WASHINGTON – U.S. companies advertised more available jobs in December and more Americans quit, trends that could lift wages in the coming months.
The number of job openings jumped 4.9 percent to 5.6 million, the most since July 2015, the Labor Department said Tuesday. And quits increased 6.9 percent to nearly 3.1 million, the highest in more than nine years.
People typically quit for better-paying positions, so more quits are a sign that overall pay levels could increase. Employers have also struggled to fill many open jobs, which could push them to offer higher pay to attract workers.
The data comes after the government said last week that hiring had slowed sharply in January. Yet wages grew at a solid pace, and the unemployment rate fell to an eight-year low of 4.9 percent.
Federal Reserve chair Janet Yellen has said that she monitors quits as a potential sign of an improving job market. More Americans quit when they either have new jobs or are confident they can find one.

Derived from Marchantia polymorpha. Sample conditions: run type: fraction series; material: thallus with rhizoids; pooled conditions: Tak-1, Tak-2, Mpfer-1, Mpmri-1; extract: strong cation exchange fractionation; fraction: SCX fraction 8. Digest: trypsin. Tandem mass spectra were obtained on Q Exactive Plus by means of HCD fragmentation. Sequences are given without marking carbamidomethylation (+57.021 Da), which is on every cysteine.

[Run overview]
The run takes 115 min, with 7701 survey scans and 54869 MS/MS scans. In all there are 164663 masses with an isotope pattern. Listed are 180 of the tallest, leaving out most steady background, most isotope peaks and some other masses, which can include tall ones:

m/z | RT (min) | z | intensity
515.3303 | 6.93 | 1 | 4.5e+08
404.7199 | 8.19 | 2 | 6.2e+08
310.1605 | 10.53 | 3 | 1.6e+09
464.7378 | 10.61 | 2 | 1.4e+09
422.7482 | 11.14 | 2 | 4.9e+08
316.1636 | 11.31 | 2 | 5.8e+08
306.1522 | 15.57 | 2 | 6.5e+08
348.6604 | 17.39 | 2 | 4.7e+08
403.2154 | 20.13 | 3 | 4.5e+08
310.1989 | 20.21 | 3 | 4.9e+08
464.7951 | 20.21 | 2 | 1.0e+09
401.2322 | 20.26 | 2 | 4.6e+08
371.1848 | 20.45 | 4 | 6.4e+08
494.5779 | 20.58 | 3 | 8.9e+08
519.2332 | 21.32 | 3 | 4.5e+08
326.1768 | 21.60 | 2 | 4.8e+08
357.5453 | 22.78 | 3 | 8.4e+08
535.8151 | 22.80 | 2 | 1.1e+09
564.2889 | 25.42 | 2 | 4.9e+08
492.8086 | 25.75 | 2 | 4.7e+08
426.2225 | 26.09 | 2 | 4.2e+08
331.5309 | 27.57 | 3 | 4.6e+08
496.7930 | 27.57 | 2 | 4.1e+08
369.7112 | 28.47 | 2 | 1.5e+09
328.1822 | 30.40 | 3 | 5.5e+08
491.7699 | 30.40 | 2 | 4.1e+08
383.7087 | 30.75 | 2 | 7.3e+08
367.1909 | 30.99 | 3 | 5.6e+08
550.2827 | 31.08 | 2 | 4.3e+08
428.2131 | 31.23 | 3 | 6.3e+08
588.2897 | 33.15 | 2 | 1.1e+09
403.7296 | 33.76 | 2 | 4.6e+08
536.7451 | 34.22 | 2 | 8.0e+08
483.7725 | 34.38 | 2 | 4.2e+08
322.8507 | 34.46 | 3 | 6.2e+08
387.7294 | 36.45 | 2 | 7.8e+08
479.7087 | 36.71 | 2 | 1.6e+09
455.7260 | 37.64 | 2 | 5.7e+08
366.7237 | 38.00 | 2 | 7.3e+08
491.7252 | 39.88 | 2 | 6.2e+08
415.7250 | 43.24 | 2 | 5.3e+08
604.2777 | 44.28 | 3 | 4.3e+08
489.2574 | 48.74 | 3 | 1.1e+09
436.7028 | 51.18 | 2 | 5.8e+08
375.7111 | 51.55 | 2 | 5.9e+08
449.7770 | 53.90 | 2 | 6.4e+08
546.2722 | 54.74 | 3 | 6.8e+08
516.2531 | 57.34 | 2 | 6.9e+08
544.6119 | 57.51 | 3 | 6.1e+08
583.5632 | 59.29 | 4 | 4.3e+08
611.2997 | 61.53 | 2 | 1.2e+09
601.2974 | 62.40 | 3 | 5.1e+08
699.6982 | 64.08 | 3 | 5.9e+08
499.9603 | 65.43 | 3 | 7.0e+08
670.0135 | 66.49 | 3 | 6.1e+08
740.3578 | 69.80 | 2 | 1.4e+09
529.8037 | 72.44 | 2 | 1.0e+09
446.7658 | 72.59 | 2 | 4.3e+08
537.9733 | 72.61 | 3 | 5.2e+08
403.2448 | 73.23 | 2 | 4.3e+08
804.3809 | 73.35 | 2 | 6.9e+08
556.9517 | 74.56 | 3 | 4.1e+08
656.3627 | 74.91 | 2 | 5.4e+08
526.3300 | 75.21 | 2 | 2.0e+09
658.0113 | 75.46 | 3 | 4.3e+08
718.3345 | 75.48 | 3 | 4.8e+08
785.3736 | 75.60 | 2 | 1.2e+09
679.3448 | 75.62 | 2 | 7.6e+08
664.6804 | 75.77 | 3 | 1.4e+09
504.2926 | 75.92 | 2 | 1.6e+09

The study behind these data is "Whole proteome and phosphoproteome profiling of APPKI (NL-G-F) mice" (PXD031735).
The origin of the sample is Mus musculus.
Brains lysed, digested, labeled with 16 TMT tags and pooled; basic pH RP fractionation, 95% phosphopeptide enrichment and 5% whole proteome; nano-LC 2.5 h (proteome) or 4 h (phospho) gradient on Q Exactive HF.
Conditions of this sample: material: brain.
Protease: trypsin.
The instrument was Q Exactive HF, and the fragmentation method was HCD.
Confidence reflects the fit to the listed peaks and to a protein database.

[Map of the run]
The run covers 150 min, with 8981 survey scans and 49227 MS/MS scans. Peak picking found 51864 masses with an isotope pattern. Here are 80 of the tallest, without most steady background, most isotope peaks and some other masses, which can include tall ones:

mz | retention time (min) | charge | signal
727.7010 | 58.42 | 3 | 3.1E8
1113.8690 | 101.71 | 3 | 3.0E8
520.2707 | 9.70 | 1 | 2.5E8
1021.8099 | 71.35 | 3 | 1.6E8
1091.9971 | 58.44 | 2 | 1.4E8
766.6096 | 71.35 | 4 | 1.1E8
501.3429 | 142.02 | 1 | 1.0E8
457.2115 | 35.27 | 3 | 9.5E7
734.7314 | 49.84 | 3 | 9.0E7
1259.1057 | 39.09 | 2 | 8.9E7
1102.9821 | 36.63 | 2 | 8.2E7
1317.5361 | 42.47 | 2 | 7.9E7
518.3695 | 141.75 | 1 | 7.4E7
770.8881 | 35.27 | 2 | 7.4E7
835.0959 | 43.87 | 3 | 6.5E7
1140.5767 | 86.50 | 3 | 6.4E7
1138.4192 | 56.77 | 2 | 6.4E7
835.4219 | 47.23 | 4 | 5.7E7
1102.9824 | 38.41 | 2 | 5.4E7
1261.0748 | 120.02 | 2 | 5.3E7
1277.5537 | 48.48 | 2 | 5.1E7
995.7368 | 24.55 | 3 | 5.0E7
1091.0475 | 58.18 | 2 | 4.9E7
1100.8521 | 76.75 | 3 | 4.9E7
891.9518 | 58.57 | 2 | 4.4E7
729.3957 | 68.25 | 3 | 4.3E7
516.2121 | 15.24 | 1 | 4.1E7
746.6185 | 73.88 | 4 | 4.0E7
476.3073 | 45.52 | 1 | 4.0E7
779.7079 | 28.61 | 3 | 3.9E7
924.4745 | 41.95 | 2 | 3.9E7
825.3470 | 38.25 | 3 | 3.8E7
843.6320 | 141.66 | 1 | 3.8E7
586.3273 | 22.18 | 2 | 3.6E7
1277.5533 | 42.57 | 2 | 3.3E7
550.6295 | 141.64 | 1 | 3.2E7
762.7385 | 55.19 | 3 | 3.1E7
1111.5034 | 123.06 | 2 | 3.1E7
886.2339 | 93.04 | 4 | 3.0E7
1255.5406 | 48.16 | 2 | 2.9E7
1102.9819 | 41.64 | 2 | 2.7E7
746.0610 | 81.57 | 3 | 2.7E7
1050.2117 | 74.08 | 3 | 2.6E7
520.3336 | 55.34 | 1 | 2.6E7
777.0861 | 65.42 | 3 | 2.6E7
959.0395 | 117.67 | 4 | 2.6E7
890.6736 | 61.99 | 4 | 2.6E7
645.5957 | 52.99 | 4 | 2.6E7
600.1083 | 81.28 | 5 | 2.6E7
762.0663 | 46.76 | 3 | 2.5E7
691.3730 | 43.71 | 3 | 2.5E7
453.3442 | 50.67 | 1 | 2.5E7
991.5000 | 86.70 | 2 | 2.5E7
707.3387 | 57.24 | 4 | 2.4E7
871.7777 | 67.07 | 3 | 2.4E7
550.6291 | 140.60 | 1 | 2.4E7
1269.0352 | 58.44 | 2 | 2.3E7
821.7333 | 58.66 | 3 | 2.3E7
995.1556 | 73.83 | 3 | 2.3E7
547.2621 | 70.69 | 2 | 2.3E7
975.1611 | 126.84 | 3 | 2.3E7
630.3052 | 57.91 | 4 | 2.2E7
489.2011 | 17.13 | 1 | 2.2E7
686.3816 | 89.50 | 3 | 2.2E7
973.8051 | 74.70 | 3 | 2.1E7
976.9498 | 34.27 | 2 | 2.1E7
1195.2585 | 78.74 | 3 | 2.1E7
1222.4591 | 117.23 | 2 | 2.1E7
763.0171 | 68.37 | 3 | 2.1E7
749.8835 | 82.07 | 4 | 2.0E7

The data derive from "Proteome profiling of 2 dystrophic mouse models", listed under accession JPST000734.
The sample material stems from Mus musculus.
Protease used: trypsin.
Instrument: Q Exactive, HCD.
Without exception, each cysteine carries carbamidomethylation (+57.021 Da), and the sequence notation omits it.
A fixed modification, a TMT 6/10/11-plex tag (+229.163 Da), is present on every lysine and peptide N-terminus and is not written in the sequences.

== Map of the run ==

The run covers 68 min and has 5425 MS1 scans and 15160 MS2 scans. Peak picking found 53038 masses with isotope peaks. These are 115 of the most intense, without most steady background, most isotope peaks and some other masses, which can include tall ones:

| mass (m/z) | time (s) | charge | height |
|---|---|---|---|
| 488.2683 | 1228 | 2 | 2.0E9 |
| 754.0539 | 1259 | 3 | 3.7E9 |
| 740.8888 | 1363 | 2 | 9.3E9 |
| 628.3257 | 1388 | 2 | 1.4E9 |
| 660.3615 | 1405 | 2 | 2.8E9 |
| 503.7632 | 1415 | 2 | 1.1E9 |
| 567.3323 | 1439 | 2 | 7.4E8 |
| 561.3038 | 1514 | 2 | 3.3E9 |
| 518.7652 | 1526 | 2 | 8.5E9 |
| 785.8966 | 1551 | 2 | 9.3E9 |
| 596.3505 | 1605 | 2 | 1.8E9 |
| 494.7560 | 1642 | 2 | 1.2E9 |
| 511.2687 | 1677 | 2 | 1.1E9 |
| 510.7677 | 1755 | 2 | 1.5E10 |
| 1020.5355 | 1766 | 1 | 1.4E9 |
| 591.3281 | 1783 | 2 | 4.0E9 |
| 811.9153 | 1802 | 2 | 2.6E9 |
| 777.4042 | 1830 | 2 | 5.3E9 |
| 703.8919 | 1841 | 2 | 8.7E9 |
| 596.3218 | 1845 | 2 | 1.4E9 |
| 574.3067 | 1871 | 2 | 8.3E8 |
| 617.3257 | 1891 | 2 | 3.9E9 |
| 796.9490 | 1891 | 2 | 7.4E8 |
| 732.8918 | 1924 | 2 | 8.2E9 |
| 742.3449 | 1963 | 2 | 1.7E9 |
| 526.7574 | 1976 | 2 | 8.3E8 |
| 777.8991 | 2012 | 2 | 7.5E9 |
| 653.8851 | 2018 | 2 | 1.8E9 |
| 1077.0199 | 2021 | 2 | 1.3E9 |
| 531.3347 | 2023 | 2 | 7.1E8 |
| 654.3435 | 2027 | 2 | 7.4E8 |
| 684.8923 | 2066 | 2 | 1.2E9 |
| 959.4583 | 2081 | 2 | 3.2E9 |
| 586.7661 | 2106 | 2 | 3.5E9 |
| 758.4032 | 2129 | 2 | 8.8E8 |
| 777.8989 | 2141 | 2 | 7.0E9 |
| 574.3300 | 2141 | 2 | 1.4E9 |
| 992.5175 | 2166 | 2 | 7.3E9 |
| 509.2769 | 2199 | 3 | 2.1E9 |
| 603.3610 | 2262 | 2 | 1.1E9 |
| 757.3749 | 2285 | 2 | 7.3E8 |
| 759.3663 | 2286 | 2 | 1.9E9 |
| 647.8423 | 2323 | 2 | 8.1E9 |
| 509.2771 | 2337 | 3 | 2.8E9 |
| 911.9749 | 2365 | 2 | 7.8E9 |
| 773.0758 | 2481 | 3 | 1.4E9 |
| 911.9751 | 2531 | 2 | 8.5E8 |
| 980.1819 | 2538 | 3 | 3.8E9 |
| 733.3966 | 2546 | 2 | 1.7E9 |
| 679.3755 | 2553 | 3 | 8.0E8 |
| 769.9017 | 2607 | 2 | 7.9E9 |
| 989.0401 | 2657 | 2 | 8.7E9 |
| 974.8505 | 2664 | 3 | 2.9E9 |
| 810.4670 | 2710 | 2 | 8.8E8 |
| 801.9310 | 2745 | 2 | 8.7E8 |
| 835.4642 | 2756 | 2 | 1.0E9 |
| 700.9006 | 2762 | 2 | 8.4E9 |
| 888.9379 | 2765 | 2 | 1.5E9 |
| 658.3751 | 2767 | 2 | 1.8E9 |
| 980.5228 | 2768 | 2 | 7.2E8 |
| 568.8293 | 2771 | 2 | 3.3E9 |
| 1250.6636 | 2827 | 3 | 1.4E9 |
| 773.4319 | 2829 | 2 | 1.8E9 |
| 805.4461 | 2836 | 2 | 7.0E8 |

Some economists were encouraged by the job openings report.
“Despite the turmoil in financial markets and increasing talk of recession, the labor market continues to improve and is moving toward full employment,” said Gus Faucher, senior economist at PNC Financial. “The tightening in the job market is pushing up wages, which in turn is supporting consumer spending.”
Other analysts worry that signs of an economic slowdown could soon catch up with the job market.
“As fate would have it, the job market may be feeling healthy, just as the rest of the economy is downshifting,” said Joe LaVorgna, chief U.S. economist at Deutsche Bank.
U.S. manufacturing is shrinking in the face of slowing overseas growth and the stronger dollar, while measures of the service sector have also declined. The economy grew at just a 0.7 percent annual rate in the final three months of last year.
Tuesday’s figures also heighten the challenges facing Yellen as she considers whether the Fed should continue raising the short-term rate it controls, and when.
A lower unemployment rate, more quits and more job openings suggests employers are having a harder time keeping their employees and attracting new workers. Raising pay is one way to respond to those challenges.
Higher pay, in turn, could lift inflation, as companies raise prices to offset larger labor costs. That adds pressure on the Fed to raise interest rates.
At the same time, U.S. growth is slowing, as goods pile up on warehouse shelves and corporate profits have fallen. That has prompted many economists to forecast as few as one or two rate hikes this year, below the Fed’s own forecast of four increases.
The Fed increased its benchmark rate for the first time in nine years in December.